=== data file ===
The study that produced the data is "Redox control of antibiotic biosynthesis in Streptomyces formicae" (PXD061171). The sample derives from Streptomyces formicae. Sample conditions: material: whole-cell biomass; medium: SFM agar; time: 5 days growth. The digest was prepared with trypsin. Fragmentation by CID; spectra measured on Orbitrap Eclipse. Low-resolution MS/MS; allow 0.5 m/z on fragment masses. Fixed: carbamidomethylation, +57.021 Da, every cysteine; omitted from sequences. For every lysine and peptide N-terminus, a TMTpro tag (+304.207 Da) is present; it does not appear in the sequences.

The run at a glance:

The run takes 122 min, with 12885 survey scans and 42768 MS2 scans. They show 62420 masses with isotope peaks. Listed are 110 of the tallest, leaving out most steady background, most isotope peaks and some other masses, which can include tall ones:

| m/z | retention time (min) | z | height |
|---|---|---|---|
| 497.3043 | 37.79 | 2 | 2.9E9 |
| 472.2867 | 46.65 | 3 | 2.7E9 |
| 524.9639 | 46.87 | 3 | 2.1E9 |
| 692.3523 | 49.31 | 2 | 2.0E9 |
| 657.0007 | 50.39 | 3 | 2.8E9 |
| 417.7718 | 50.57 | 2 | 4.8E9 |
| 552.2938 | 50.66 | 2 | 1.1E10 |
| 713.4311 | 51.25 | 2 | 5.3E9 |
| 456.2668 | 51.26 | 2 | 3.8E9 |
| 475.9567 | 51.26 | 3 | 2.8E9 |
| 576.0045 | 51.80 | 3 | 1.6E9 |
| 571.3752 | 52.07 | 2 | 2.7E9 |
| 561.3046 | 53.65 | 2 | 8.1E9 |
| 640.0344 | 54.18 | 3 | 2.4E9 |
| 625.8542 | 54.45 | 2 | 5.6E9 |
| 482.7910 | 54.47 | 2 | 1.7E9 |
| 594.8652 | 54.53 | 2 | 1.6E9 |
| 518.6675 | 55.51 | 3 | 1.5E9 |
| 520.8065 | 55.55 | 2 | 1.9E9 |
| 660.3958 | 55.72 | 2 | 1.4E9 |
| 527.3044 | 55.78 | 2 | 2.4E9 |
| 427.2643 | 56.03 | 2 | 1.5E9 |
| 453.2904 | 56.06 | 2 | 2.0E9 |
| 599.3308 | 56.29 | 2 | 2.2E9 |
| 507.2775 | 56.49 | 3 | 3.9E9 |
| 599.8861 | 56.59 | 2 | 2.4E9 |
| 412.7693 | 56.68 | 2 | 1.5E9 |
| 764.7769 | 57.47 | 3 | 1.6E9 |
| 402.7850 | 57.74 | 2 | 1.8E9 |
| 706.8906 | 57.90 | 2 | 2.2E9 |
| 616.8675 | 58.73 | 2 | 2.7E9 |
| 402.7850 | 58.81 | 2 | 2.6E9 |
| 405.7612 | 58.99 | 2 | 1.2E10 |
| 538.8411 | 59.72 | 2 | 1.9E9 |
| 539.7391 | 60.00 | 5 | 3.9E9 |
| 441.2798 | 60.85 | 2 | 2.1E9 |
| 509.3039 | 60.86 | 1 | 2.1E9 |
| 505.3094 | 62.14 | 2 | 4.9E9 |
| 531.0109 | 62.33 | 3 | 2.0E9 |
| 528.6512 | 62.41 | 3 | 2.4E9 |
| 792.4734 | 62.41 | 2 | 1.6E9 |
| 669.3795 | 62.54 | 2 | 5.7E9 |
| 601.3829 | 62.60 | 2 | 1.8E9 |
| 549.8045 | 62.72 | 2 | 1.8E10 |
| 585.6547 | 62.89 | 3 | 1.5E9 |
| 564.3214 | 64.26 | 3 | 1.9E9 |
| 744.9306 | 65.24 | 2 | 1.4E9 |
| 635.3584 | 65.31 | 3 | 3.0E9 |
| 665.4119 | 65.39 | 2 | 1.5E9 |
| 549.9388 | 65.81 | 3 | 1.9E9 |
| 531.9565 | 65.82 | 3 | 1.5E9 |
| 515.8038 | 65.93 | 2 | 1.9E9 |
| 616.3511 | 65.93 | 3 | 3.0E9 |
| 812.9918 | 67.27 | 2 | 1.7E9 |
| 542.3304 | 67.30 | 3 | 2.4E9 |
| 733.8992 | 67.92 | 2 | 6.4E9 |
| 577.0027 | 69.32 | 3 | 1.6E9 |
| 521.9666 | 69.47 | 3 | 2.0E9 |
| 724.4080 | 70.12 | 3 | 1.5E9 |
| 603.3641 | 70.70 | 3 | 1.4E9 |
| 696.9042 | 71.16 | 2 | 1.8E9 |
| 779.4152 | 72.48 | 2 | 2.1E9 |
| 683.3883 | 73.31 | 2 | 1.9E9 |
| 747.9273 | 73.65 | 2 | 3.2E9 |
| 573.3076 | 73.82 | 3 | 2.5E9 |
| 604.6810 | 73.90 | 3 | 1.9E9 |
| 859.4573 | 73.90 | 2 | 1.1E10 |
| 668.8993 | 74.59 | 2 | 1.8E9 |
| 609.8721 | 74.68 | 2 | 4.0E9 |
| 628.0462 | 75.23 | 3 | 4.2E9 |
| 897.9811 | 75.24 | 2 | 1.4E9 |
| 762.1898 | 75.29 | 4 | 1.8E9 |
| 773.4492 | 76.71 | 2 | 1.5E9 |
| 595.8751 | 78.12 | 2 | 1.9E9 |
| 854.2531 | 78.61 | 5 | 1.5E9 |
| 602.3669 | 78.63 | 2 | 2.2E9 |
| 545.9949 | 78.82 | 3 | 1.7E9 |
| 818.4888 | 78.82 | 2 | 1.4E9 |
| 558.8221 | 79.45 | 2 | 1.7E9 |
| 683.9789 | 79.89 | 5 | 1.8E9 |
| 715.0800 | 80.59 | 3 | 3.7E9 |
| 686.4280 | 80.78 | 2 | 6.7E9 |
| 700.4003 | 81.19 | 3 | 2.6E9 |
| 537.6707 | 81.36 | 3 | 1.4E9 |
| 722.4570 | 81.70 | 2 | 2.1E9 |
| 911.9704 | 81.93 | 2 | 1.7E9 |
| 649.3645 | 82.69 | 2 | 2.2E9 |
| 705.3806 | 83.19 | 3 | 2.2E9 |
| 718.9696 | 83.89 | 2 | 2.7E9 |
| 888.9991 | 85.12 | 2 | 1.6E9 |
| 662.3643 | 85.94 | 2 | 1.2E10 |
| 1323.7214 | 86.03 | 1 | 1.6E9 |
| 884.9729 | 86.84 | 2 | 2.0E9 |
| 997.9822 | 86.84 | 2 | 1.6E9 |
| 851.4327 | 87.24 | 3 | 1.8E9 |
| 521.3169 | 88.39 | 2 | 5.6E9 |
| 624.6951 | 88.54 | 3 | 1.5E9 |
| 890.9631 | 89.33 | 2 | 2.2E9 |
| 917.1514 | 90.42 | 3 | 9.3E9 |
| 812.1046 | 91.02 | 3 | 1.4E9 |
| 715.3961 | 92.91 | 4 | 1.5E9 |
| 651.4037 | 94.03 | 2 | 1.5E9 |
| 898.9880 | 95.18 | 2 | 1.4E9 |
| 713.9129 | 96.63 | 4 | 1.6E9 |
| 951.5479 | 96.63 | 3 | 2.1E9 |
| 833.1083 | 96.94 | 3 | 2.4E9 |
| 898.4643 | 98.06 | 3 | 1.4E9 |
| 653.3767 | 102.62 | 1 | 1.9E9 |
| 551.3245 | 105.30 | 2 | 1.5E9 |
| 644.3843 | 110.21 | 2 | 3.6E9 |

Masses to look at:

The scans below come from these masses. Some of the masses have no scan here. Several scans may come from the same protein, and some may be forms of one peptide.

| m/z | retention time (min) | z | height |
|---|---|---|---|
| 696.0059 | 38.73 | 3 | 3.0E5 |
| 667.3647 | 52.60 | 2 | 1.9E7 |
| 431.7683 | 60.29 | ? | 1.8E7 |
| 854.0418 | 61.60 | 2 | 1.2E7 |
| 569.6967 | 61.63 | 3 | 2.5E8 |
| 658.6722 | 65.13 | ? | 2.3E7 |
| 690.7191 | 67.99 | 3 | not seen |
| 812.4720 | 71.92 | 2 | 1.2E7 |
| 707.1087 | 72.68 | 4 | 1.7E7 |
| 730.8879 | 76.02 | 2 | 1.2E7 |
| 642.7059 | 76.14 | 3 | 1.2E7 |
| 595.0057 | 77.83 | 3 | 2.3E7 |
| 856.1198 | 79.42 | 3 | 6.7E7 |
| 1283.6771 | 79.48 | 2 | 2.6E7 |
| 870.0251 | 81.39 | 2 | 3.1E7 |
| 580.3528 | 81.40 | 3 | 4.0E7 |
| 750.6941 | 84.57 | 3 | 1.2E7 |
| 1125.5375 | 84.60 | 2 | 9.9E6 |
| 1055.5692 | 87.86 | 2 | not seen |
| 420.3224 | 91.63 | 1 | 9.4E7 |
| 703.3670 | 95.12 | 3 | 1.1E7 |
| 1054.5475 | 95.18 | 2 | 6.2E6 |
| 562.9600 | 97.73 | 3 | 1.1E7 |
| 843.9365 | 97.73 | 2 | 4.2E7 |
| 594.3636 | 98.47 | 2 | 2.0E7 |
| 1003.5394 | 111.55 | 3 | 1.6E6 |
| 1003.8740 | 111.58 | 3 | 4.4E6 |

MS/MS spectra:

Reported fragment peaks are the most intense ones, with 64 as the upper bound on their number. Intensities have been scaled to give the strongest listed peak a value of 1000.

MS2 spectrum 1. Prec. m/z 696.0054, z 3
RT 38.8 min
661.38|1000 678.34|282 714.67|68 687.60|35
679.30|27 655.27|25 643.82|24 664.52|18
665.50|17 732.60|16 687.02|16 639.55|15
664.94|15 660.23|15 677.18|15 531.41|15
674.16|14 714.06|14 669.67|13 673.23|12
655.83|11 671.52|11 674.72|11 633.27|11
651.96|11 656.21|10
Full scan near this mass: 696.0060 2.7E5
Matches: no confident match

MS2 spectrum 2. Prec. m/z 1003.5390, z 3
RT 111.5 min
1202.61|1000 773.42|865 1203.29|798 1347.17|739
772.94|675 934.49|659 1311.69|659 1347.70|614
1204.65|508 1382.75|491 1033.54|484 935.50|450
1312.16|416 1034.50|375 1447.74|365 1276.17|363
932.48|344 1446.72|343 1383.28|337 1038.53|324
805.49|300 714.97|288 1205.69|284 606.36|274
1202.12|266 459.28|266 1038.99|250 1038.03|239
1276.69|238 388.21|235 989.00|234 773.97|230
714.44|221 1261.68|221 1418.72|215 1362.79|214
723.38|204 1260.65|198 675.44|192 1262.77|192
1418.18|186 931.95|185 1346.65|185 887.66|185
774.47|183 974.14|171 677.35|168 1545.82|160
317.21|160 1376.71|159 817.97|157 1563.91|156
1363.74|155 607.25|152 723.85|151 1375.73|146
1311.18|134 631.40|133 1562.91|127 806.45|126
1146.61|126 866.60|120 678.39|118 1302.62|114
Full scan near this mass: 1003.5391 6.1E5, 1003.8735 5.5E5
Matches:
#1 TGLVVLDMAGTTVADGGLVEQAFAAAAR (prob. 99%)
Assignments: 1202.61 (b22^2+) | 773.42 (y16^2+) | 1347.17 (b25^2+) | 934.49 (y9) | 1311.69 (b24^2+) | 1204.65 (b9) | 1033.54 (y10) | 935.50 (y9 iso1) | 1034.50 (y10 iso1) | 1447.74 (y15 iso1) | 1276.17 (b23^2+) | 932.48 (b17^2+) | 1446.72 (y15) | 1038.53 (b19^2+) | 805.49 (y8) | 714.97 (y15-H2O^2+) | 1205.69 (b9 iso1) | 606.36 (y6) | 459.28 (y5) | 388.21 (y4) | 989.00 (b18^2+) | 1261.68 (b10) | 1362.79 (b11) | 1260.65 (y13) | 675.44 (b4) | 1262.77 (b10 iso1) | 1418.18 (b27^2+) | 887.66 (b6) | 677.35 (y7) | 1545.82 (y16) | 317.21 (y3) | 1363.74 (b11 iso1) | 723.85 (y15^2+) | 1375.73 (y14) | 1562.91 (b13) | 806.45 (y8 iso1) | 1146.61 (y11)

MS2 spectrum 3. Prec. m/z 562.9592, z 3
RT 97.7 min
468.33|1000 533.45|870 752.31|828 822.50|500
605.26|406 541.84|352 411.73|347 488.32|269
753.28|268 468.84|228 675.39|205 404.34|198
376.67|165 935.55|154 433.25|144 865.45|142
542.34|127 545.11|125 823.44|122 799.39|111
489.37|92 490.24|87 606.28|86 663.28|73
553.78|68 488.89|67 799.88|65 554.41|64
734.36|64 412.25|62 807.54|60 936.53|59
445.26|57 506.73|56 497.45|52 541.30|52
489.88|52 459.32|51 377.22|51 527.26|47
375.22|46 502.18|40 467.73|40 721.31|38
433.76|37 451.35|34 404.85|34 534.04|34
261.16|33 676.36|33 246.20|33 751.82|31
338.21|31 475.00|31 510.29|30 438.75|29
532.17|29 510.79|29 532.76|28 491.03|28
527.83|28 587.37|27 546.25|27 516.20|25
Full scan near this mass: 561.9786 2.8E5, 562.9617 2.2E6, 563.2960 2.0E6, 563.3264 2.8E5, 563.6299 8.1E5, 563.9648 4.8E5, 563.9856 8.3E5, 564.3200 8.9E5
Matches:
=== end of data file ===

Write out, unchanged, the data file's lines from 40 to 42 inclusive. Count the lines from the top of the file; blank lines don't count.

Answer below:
| 539.7391 | 60.00 | 5 | 3.9E9 |
| 441.2798 | 60.85 | 2 | 2.1E9 |
| 509.3039 | 60.86 | 1 | 2.1E9 |